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Features YAL member responds to Jones free speech controversy

YAL member responds to Jones free speech controversy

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In February 2019, a case erupted out of Ellisville that gained local and national attention. The case sparked a national conversation on the state of free speech on college campuses. 

Jones College was faced with a lawsuit from now Southern Miss transfer student Michael Brown. Brown is a junior history major and a member of the Young Americans for Liberty, a national student Libertarian organization.

At Jones, the YAL members asked for people’s stances on marijuana legalization. The marijuana event was immediately met with security approaching them and demanding that they end their activities. Security approached the YAL members on the grounds that they did schedule the event with the administration three days prior.   

Brown was introduced to YAL by Mitch Streider, a family friend, in the summer of 2018. Streider eventually became state chairman for YAL in Mississippi and attended the YAL event at Jones.

“They threatened to arrest me. It was not a pleasant experience at all,” Streider said. 

Streider said it’s important for groups like YAL to have a platform on college campuses. “I think it’s very critical to have an open market of information so you can determine what is and what is not a legitimate source,” he said.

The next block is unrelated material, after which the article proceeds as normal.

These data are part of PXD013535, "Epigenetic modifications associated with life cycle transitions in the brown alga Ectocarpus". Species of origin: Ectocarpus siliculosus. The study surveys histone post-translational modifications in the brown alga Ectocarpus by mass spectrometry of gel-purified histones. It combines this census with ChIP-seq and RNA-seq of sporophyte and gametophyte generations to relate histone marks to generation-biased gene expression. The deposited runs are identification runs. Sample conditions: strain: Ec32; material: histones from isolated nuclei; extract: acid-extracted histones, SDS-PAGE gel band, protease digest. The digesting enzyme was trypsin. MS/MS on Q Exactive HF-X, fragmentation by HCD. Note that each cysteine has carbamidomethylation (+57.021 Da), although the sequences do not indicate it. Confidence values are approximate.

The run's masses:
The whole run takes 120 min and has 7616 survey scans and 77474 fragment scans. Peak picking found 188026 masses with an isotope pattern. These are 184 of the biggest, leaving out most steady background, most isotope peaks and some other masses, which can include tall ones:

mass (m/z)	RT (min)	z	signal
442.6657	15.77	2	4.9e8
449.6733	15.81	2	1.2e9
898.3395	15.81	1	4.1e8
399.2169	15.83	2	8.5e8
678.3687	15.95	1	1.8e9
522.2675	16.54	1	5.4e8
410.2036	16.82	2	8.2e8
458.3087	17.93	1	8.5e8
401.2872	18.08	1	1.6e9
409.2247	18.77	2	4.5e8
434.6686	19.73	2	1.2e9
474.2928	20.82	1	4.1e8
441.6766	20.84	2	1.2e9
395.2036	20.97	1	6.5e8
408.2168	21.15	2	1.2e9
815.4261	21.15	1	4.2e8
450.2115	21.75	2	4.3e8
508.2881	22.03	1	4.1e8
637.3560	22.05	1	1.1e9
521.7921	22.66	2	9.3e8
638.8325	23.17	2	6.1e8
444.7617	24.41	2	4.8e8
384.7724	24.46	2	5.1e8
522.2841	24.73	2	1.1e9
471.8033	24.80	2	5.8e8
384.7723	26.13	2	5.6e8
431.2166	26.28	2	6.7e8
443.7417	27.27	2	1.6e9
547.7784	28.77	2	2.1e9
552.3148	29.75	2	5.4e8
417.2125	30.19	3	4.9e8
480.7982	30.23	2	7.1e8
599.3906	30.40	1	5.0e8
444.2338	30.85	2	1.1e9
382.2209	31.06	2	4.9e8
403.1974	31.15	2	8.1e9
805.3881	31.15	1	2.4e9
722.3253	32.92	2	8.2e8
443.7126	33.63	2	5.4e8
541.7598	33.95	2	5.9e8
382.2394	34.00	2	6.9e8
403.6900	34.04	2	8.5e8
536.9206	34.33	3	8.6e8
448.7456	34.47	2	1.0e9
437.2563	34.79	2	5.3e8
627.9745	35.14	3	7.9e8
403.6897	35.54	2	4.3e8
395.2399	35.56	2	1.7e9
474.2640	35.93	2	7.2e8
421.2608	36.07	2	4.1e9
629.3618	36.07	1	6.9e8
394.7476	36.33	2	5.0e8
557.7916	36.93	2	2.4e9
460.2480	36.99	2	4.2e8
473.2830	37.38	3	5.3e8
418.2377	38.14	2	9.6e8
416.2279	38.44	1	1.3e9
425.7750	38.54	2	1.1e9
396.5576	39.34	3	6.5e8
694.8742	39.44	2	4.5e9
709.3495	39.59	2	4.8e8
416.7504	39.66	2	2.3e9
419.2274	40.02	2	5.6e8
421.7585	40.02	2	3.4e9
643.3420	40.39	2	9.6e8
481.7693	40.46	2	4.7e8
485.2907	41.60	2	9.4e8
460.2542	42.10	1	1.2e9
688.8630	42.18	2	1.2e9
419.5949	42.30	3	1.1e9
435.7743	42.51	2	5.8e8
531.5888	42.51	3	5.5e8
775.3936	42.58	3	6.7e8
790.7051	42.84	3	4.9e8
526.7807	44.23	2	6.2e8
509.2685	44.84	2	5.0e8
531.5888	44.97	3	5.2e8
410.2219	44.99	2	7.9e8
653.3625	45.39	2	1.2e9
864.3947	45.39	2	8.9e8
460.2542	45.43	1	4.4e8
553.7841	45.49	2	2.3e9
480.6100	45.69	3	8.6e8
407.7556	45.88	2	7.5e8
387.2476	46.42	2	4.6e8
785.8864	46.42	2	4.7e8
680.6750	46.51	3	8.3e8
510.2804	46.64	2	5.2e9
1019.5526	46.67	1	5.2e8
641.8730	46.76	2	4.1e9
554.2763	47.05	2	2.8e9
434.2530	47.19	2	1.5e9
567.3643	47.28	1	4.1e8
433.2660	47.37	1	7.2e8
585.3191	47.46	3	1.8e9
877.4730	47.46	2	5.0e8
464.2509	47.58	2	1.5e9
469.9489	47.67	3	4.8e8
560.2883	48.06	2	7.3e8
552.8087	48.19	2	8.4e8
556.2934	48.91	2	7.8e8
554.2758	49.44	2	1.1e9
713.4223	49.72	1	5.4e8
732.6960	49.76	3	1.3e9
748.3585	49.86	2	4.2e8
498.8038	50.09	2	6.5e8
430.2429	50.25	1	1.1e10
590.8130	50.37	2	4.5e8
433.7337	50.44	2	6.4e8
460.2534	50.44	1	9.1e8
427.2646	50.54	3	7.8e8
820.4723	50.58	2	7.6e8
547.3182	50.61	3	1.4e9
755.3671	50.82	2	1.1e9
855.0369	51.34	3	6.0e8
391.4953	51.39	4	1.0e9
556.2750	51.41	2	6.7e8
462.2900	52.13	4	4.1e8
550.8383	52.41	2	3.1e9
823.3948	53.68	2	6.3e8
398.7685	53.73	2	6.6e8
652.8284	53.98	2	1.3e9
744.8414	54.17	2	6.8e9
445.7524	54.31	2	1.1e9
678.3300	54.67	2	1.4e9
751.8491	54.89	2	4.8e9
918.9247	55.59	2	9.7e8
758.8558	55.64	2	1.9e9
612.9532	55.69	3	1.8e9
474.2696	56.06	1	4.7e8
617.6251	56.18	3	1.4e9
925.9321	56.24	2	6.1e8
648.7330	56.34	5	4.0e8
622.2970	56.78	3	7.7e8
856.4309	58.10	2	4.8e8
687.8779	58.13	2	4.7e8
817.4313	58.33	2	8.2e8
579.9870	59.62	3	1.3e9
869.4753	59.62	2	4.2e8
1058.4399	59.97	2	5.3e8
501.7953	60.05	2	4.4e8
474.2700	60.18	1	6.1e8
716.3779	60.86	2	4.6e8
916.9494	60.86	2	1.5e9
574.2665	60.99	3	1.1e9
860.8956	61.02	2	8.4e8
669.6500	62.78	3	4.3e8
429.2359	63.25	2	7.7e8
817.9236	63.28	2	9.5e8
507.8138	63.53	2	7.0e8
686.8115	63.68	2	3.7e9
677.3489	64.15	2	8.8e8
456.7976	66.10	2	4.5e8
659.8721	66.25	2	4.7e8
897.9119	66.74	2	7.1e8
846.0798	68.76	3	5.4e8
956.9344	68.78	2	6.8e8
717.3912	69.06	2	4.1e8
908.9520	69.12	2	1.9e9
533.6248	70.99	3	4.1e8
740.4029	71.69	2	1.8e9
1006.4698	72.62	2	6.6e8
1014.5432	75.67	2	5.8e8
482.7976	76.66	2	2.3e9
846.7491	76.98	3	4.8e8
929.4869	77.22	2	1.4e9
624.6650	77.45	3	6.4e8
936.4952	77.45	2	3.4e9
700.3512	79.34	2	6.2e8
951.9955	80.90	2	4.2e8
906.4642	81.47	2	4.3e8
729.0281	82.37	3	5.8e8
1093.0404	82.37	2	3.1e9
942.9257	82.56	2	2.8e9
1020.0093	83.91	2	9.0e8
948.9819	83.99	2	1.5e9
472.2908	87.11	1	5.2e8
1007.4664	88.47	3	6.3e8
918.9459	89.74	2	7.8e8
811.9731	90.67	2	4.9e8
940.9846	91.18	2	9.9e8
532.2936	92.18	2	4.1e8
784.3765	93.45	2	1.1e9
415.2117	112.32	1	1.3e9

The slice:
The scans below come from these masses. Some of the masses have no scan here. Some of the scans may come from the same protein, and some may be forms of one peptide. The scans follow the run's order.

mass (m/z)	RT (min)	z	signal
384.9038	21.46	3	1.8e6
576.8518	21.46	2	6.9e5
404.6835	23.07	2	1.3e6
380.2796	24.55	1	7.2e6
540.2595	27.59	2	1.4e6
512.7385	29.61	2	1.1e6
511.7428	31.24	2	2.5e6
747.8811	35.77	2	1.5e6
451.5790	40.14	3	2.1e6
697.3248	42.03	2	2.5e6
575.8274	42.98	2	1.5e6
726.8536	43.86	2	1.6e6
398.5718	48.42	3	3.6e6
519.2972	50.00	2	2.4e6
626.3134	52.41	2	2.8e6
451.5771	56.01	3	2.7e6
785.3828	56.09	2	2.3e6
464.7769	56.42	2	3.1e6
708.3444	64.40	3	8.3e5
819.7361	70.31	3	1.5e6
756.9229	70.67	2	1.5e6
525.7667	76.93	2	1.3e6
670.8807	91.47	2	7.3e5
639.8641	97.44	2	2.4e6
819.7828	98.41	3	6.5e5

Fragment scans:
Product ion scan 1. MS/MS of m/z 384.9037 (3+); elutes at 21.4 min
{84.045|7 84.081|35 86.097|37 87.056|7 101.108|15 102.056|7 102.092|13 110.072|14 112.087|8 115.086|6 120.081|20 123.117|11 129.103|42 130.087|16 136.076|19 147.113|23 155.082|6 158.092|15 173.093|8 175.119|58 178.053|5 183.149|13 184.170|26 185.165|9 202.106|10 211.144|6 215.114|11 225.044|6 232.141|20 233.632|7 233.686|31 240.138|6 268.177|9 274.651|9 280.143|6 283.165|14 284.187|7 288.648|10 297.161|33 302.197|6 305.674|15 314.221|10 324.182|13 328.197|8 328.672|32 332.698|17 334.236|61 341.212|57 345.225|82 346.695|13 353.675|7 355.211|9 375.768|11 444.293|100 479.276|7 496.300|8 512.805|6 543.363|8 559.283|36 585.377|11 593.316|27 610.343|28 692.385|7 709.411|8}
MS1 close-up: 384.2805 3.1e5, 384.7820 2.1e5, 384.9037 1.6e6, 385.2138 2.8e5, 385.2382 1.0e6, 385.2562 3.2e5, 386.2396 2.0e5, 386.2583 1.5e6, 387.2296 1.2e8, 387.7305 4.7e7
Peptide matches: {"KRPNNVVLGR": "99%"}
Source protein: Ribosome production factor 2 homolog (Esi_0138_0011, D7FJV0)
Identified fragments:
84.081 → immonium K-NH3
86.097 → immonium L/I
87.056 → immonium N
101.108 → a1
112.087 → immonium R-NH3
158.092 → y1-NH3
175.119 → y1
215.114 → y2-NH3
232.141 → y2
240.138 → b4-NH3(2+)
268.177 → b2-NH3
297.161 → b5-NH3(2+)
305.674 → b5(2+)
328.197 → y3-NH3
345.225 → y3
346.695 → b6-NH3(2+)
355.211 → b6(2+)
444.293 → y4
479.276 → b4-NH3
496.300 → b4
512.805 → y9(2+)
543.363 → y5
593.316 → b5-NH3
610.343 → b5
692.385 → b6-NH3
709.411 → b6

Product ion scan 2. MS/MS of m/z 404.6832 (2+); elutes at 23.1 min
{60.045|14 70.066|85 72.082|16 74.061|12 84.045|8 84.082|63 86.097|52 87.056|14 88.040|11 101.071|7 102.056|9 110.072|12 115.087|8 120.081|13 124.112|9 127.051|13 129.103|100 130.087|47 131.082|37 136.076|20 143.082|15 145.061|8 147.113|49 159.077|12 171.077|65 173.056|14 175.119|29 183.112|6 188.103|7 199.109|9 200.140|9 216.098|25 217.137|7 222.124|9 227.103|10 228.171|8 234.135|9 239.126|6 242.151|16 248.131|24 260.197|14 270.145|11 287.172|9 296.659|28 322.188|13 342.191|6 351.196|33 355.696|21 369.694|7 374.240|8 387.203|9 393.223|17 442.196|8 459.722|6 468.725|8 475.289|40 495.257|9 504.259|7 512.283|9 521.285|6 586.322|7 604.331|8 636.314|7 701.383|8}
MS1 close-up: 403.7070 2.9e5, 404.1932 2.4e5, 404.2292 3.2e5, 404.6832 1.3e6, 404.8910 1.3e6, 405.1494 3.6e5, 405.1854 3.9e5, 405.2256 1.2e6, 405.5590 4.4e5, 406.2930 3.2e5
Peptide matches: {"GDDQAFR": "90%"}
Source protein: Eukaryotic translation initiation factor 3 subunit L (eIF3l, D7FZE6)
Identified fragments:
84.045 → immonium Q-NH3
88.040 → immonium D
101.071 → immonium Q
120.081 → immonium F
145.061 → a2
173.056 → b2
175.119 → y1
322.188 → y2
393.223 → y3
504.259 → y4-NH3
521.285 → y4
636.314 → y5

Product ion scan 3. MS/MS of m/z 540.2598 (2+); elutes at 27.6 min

Brown got in contact with the non-profit law firm Foundation for Individual Rights in Education. FIRE focuses on free speech cases on college campuses. The organization has since helped Brown file a lawsuit against Jones College. FIRE has worked on over a dozen similar cases to Brown’s and has yet to be on the losing side of a lawsuit.  

Greg Greubel, one of Brown’s attorneys, explained the mindset that many of these administrations have when taking action against students like Brown. 

“Universities want their campuses to be places where [students] feel safe. And many times, some students feel that another student is making them feel unsafe,” Greubel said.


Greubel said there has been a trend with students becoming the main proponents of wanting to silence others. He said speakers, conservatives and liberals alike, have faced massive protests with the purpose of silencing. 

“This is what we refer to in First [Amendment] Law as Heckler’s Veto,” Greubel said.

Greubel and the rest of FIRE believe fear is not a precedent to silence and revokes the right to free speech. 

“Speech shouldn’t make them feel unsafe if that individual is not provoking violence,” Greubel said.

Though the suit is still waiting to go to trial, the Department of Justice filed a Statement of Interest Dec. 2019, expressing the belief that the Jones College rules were unconstitutional. Betsy Devos, Secretary of Education, even voiced her opinion on the matter.

“This is happening far too often on our nation’s campuses. This administration won’t let students be silenced. We stand with their right to speak and with their right to learn truth through the free exchange of ideas—particularly those with which they might disagree,” Devos said.

Jones College has responded to the Department of Justice’s statement. The institution confirmed that the rule of scheduling events three days in advance is there to protect students. The college wants the lawsuit to be dismissed.

Despite the lawsuit and alleged hostility from campus police, Brown said he does not harbor any ill will towards Jones College. 

“I have no hard feelings toward Jones at all,” he said. “I just think there’s lots of old, archaic policies that haven’t been updated. It’s been around since 1911, and many probably take those laws for granted, like how people take their rights for granted,” Brown said.

As of March 2020, the case has yet to be absolved or dismissed.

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